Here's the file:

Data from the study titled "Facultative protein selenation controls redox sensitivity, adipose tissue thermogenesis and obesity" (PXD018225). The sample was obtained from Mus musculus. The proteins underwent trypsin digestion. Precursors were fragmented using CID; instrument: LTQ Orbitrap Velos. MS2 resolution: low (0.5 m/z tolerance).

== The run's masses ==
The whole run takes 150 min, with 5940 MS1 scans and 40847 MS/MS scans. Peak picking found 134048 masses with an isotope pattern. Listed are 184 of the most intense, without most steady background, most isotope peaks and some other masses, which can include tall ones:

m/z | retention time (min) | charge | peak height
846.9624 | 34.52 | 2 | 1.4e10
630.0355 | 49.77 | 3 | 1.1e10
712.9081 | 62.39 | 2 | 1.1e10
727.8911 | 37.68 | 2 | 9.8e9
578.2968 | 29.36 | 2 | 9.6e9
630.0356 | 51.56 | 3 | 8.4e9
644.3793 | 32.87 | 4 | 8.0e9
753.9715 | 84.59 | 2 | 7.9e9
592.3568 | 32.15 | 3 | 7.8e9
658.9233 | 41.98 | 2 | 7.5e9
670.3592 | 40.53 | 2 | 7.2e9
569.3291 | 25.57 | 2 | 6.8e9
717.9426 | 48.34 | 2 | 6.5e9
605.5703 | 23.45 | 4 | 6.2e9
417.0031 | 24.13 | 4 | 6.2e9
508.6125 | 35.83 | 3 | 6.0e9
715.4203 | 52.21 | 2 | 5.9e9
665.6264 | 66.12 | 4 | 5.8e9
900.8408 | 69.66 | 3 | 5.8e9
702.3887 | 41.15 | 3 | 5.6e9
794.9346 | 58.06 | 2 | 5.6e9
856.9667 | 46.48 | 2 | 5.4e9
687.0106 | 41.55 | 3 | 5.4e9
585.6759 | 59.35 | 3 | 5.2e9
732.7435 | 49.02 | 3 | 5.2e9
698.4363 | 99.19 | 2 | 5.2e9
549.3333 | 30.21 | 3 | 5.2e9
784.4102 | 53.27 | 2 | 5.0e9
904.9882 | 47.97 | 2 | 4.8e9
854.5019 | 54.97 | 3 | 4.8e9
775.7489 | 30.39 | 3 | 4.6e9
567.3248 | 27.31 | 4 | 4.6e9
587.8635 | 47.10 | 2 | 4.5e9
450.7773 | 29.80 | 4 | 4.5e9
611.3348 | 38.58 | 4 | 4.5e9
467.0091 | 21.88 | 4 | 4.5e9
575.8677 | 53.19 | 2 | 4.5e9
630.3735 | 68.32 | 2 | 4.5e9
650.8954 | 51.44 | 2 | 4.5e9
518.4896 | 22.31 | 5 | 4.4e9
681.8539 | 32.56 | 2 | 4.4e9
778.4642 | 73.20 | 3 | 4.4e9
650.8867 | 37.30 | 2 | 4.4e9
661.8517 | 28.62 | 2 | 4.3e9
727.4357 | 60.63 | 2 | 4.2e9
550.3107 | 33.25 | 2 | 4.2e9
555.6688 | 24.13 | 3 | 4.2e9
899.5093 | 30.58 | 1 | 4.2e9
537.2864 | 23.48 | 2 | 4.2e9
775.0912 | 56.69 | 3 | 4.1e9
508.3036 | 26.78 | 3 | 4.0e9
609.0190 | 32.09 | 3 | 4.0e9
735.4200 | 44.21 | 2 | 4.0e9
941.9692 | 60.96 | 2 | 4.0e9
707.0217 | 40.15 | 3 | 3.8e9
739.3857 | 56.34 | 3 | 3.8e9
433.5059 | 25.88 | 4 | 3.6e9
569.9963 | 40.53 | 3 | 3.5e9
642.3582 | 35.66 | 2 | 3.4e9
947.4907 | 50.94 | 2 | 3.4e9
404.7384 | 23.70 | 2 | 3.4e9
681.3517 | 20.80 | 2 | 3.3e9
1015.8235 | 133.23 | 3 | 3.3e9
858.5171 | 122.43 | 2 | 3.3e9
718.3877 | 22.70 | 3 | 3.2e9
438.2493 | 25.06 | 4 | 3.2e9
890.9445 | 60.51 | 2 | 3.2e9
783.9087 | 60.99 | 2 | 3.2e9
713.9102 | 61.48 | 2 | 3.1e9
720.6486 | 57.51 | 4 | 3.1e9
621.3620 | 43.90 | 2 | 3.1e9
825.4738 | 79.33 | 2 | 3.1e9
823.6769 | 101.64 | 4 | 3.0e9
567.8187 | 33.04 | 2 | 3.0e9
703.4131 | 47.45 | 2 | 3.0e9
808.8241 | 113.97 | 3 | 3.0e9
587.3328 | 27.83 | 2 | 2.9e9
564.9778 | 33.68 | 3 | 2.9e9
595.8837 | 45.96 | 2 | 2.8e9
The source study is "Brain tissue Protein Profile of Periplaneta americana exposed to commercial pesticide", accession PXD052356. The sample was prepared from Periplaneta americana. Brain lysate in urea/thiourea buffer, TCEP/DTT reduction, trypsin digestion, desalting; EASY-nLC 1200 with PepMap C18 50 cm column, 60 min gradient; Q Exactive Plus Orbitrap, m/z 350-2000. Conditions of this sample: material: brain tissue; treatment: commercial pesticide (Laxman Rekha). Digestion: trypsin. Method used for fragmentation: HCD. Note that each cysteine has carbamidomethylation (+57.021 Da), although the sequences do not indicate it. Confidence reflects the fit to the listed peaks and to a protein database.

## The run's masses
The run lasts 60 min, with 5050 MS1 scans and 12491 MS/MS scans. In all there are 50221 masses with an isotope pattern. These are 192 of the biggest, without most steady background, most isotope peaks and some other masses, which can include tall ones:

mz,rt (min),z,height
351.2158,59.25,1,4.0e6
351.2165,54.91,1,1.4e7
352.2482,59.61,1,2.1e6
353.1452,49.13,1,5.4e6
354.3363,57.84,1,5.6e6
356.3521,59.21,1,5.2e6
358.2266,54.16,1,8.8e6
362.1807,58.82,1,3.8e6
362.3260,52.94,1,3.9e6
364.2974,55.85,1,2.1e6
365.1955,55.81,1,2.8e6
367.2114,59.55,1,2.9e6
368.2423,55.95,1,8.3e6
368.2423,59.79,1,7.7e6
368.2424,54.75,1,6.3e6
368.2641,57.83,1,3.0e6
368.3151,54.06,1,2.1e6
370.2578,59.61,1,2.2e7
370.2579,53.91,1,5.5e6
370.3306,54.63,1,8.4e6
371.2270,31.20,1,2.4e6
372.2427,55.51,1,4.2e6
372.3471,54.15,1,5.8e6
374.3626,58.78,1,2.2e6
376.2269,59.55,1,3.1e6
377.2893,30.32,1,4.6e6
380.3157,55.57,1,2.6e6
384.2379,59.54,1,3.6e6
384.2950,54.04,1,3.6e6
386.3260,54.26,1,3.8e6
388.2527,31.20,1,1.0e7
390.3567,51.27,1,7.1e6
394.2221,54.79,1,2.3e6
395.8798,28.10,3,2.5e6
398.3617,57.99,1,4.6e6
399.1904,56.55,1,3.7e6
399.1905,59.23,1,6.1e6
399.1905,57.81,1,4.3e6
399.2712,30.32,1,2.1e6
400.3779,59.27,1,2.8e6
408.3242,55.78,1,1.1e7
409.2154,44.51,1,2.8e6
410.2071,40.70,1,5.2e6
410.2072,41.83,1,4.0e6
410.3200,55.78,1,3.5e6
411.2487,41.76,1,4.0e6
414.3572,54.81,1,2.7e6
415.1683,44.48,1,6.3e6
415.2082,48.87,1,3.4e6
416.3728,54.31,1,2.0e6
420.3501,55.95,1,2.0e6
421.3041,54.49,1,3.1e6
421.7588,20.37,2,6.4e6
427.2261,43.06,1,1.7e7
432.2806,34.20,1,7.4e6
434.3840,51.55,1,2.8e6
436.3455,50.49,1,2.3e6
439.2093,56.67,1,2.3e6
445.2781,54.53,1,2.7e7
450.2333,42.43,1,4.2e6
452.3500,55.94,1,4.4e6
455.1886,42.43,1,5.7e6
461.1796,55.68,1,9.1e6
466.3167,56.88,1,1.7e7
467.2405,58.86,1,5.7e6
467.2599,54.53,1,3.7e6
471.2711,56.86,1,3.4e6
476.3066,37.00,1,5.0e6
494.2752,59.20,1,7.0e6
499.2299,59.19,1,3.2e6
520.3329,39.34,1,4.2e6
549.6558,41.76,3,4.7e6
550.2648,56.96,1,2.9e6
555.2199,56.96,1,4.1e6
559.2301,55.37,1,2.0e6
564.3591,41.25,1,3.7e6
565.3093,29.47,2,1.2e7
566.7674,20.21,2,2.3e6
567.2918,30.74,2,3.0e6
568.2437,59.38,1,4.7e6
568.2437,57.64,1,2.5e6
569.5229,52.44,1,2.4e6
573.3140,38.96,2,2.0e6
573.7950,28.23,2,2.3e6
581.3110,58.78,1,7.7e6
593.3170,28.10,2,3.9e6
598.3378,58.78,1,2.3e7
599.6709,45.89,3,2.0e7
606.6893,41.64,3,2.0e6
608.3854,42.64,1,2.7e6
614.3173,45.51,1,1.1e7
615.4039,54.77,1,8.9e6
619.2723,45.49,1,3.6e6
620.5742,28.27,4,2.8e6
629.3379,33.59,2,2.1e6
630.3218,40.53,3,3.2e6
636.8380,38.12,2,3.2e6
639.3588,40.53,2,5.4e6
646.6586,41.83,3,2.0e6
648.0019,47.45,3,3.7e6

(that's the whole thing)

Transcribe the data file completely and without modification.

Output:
Data from the study titled "Facultative protein selenation controls redox sensitivity, adipose tissue thermogenesis and obesity" (PXD018225). The sample was obtained from Mus musculus. The proteins underwent trypsin digestion. Precursors were fragmented using CID; instrument: LTQ Orbitrap Velos. MS2 resolution: low (0.5 m/z tolerance).

== The run's masses ==
The whole run takes 150 min, with 5940 MS1 scans and 40847 MS/MS scans. Peak picking found 134048 masses with an isotope pattern. Listed are 184 of the most intense, without most steady background, most isotope peaks and some other masses, which can include tall ones:

m/z | retention time (min) | charge | peak height
846.9624 | 34.52 | 2 | 1.4e10
630.0355 | 49.77 | 3 | 1.1e10
712.9081 | 62.39 | 2 | 1.1e10
727.8911 | 37.68 | 2 | 9.8e9
578.2968 | 29.36 | 2 | 9.6e9
630.0356 | 51.56 | 3 | 8.4e9
644.3793 | 32.87 | 4 | 8.0e9
753.9715 | 84.59 | 2 | 7.9e9
592.3568 | 32.15 | 3 | 7.8e9
658.9233 | 41.98 | 2 | 7.5e9
670.3592 | 40.53 | 2 | 7.2e9
569.3291 | 25.57 | 2 | 6.8e9
717.9426 | 48.34 | 2 | 6.5e9
605.5703 | 23.45 | 4 | 6.2e9
417.0031 | 24.13 | 4 | 6.2e9
508.6125 | 35.83 | 3 | 6.0e9
715.4203 | 52.21 | 2 | 5.9e9
665.6264 | 66.12 | 4 | 5.8e9
900.8408 | 69.66 | 3 | 5.8e9
702.3887 | 41.15 | 3 | 5.6e9
794.9346 | 58.06 | 2 | 5.6e9
856.9667 | 46.48 | 2 | 5.4e9
687.0106 | 41.55 | 3 | 5.4e9
585.6759 | 59.35 | 3 | 5.2e9
732.7435 | 49.02 | 3 | 5.2e9
698.4363 | 99.19 | 2 | 5.2e9
549.3333 | 30.21 | 3 | 5.2e9
784.4102 | 53.27 | 2 | 5.0e9
904.9882 | 47.97 | 2 | 4.8e9
854.5019 | 54.97 | 3 | 4.8e9
775.7489 | 30.39 | 3 | 4.6e9
567.3248 | 27.31 | 4 | 4.6e9
587.8635 | 47.10 | 2 | 4.5e9
450.7773 | 29.80 | 4 | 4.5e9
611.3348 | 38.58 | 4 | 4.5e9
467.0091 | 21.88 | 4 | 4.5e9
575.8677 | 53.19 | 2 | 4.5e9
630.3735 | 68.32 | 2 | 4.5e9
650.8954 | 51.44 | 2 | 4.5e9
518.4896 | 22.31 | 5 | 4.4e9
681.8539 | 32.56 | 2 | 4.4e9
778.4642 | 73.20 | 3 | 4.4e9
650.8867 | 37.30 | 2 | 4.4e9
661.8517 | 28.62 | 2 | 4.3e9
727.4357 | 60.63 | 2 | 4.2e9
550.3107 | 33.25 | 2 | 4.2e9
555.6688 | 24.13 | 3 | 4.2e9
899.5093 | 30.58 | 1 | 4.2e9
537.2864 | 23.48 | 2 | 4.2e9
775.0912 | 56.69 | 3 | 4.1e9
508.3036 | 26.78 | 3 | 4.0e9
609.0190 | 32.09 | 3 | 4.0e9
735.4200 | 44.21 | 2 | 4.0e9
941.9692 | 60.96 | 2 | 4.0e9
707.0217 | 40.15 | 3 | 3.8e9
739.3857 | 56.34 | 3 | 3.8e9
433.5059 | 25.88 | 4 | 3.6e9
569.9963 | 40.53 | 3 | 3.5e9
642.3582 | 35.66 | 2 | 3.4e9
947.4907 | 50.94 | 2 | 3.4e9
404.7384 | 23.70 | 2 | 3.4e9
681.3517 | 20.80 | 2 | 3.3e9
1015.8235 | 133.23 | 3 | 3.3e9
858.5171 | 122.43 | 2 | 3.3e9
718.3877 | 22.70 | 3 | 3.2e9
438.2493 | 25.06 | 4 | 3.2e9
890.9445 | 60.51 | 2 | 3.2e9
783.9087 | 60.99 | 2 | 3.2e9
713.9102 | 61.48 | 2 | 3.1e9
720.6486 | 57.51 | 4 | 3.1e9
621.3620 | 43.90 | 2 | 3.1e9
825.4738 | 79.33 | 2 | 3.1e9
823.6769 | 101.64 | 4 | 3.0e9
567.8187 | 33.04 | 2 | 3.0e9
703.4131 | 47.45 | 2 | 3.0e9
808.8241 | 113.97 | 3 | 3.0e9
587.3328 | 27.83 | 2 | 2.9e9
564.9778 | 33.68 | 3 | 2.9e9
595.8837 | 45.96 | 2 | 2.8e9
The source study is "Brain tissue Protein Profile of Periplaneta americana exposed to commercial pesticide", accession PXD052356. The sample was prepared from Periplaneta americana. Brain lysate in urea/thiourea buffer, TCEP/DTT reduction, trypsin digestion, desalting; EASY-nLC 1200 with PepMap C18 50 cm column, 60 min gradient; Q Exactive Plus Orbitrap, m/z 350-2000. Conditions of this sample: material: brain tissue; treatment: commercial pesticide (Laxman Rekha). Digestion: trypsin. Method used for fragmentation: HCD. Note that each cysteine has carbamidomethylation (+57.021 Da), although the sequences do not indicate it. Confidence reflects the fit to the listed peaks and to a protein database.

## The run's masses
The run lasts 60 min, with 5050 MS1 scans and 12491 MS/MS scans. In all there are 50221 masses with an isotope pattern. These are 192 of the biggest, without most steady background, most isotope peaks and some other masses, which can include tall ones:

mz,rt (min),z,height
351.2158,59.25,1,4.0e6
351.2165,54.91,1,1.4e7
352.2482,59.61,1,2.1e6
353.1452,49.13,1,5.4e6
354.3363,57.84,1,5.6e6
356.3521,59.21,1,5.2e6
358.2266,54.16,1,8.8e6
362.1807,58.82,1,3.8e6
362.3260,52.94,1,3.9e6
364.2974,55.85,1,2.1e6
365.1955,55.81,1,2.8e6
367.2114,59.55,1,2.9e6
368.2423,55.95,1,8.3e6
368.2423,59.79,1,7.7e6
368.2424,54.75,1,6.3e6
368.2641,57.83,1,3.0e6
368.3151,54.06,1,2.1e6
370.2578,59.61,1,2.2e7
370.2579,53.91,1,5.5e6
370.3306,54.63,1,8.4e6
371.2270,31.20,1,2.4e6
372.2427,55.51,1,4.2e6
372.3471,54.15,1,5.8e6
374.3626,58.78,1,2.2e6
376.2269,59.55,1,3.1e6
377.2893,30.32,1,4.6e6
380.3157,55.57,1,2.6e6
384.2379,59.54,1,3.6e6
384.2950,54.04,1,3.6e6
386.3260,54.26,1,3.8e6
388.2527,31.20,1,1.0e7
390.3567,51.27,1,7.1e6
394.2221,54.79,1,2.3e6
395.8798,28.10,3,2.5e6
398.3617,57.99,1,4.6e6
399.1904,56.55,1,3.7e6
399.1905,59.23,1,6.1e6
399.1905,57.81,1,4.3e6
399.2712,30.32,1,2.1e6
400.3779,59.27,1,2.8e6
408.3242,55.78,1,1.1e7
409.2154,44.51,1,2.8e6
410.2071,40.70,1,5.2e6
410.2072,41.83,1,4.0e6
410.3200,55.78,1,3.5e6
411.2487,41.76,1,4.0e6
414.3572,54.81,1,2.7e6
415.1683,44.48,1,6.3e6
415.2082,48.87,1,3.4e6
416.3728,54.31,1,2.0e6
420.3501,55.95,1,2.0e6
421.3041,54.49,1,3.1e6
421.7588,20.37,2,6.4e6
427.2261,43.06,1,1.7e7
432.2806,34.20,1,7.4e6
434.3840,51.55,1,2.8e6
436.3455,50.49,1,2.3e6
439.2093,56.67,1,2.3e6
445.2781,54.53,1,2.7e7
450.2333,42.43,1,4.2e6
452.3500,55.94,1,4.4e6
455.1886,42.43,1,5.7e6
461.1796,55.68,1,9.1e6
466.3167,56.88,1,1.7e7
467.2405,58.86,1,5.7e6
467.2599,54.53,1,3.7e6
471.2711,56.86,1,3.4e6
476.3066,37.00,1,5.0e6
494.2752,59.20,1,7.0e6
499.2299,59.19,1,3.2e6
520.3329,39.34,1,4.2e6
549.6558,41.76,3,4.7e6
550.2648,56.96,1,2.9e6
555.2199,56.96,1,4.1e6
559.2301,55.37,1,2.0e6
564.3591,41.25,1,3.7e6
565.3093,29.47,2,1.2e7
566.7674,20.21,2,2.3e6
567.2918,30.74,2,3.0e6
568.2437,59.38,1,4.7e6
568.2437,57.64,1,2.5e6
569.5229,52.44,1,2.4e6
573.3140,38.96,2,2.0e6
573.7950,28.23,2,2.3e6
581.3110,58.78,1,7.7e6
593.3170,28.10,2,3.9e6
598.3378,58.78,1,2.3e7
599.6709,45.89,3,2.0e7
606.6893,41.64,3,2.0e6
608.3854,42.64,1,2.7e6
614.3173,45.51,1,1.1e7
615.4039,54.77,1,8.9e6
619.2723,45.49,1,3.6e6
620.5742,28.27,4,2.8e6
629.3379,33.59,2,2.1e6
630.3218,40.53,3,3.2e6
636.8380,38.12,2,3.2e6
639.3588,40.53,2,5.4e6
646.6586,41.83,3,2.0e6
648.0019,47.45,3,3.7e6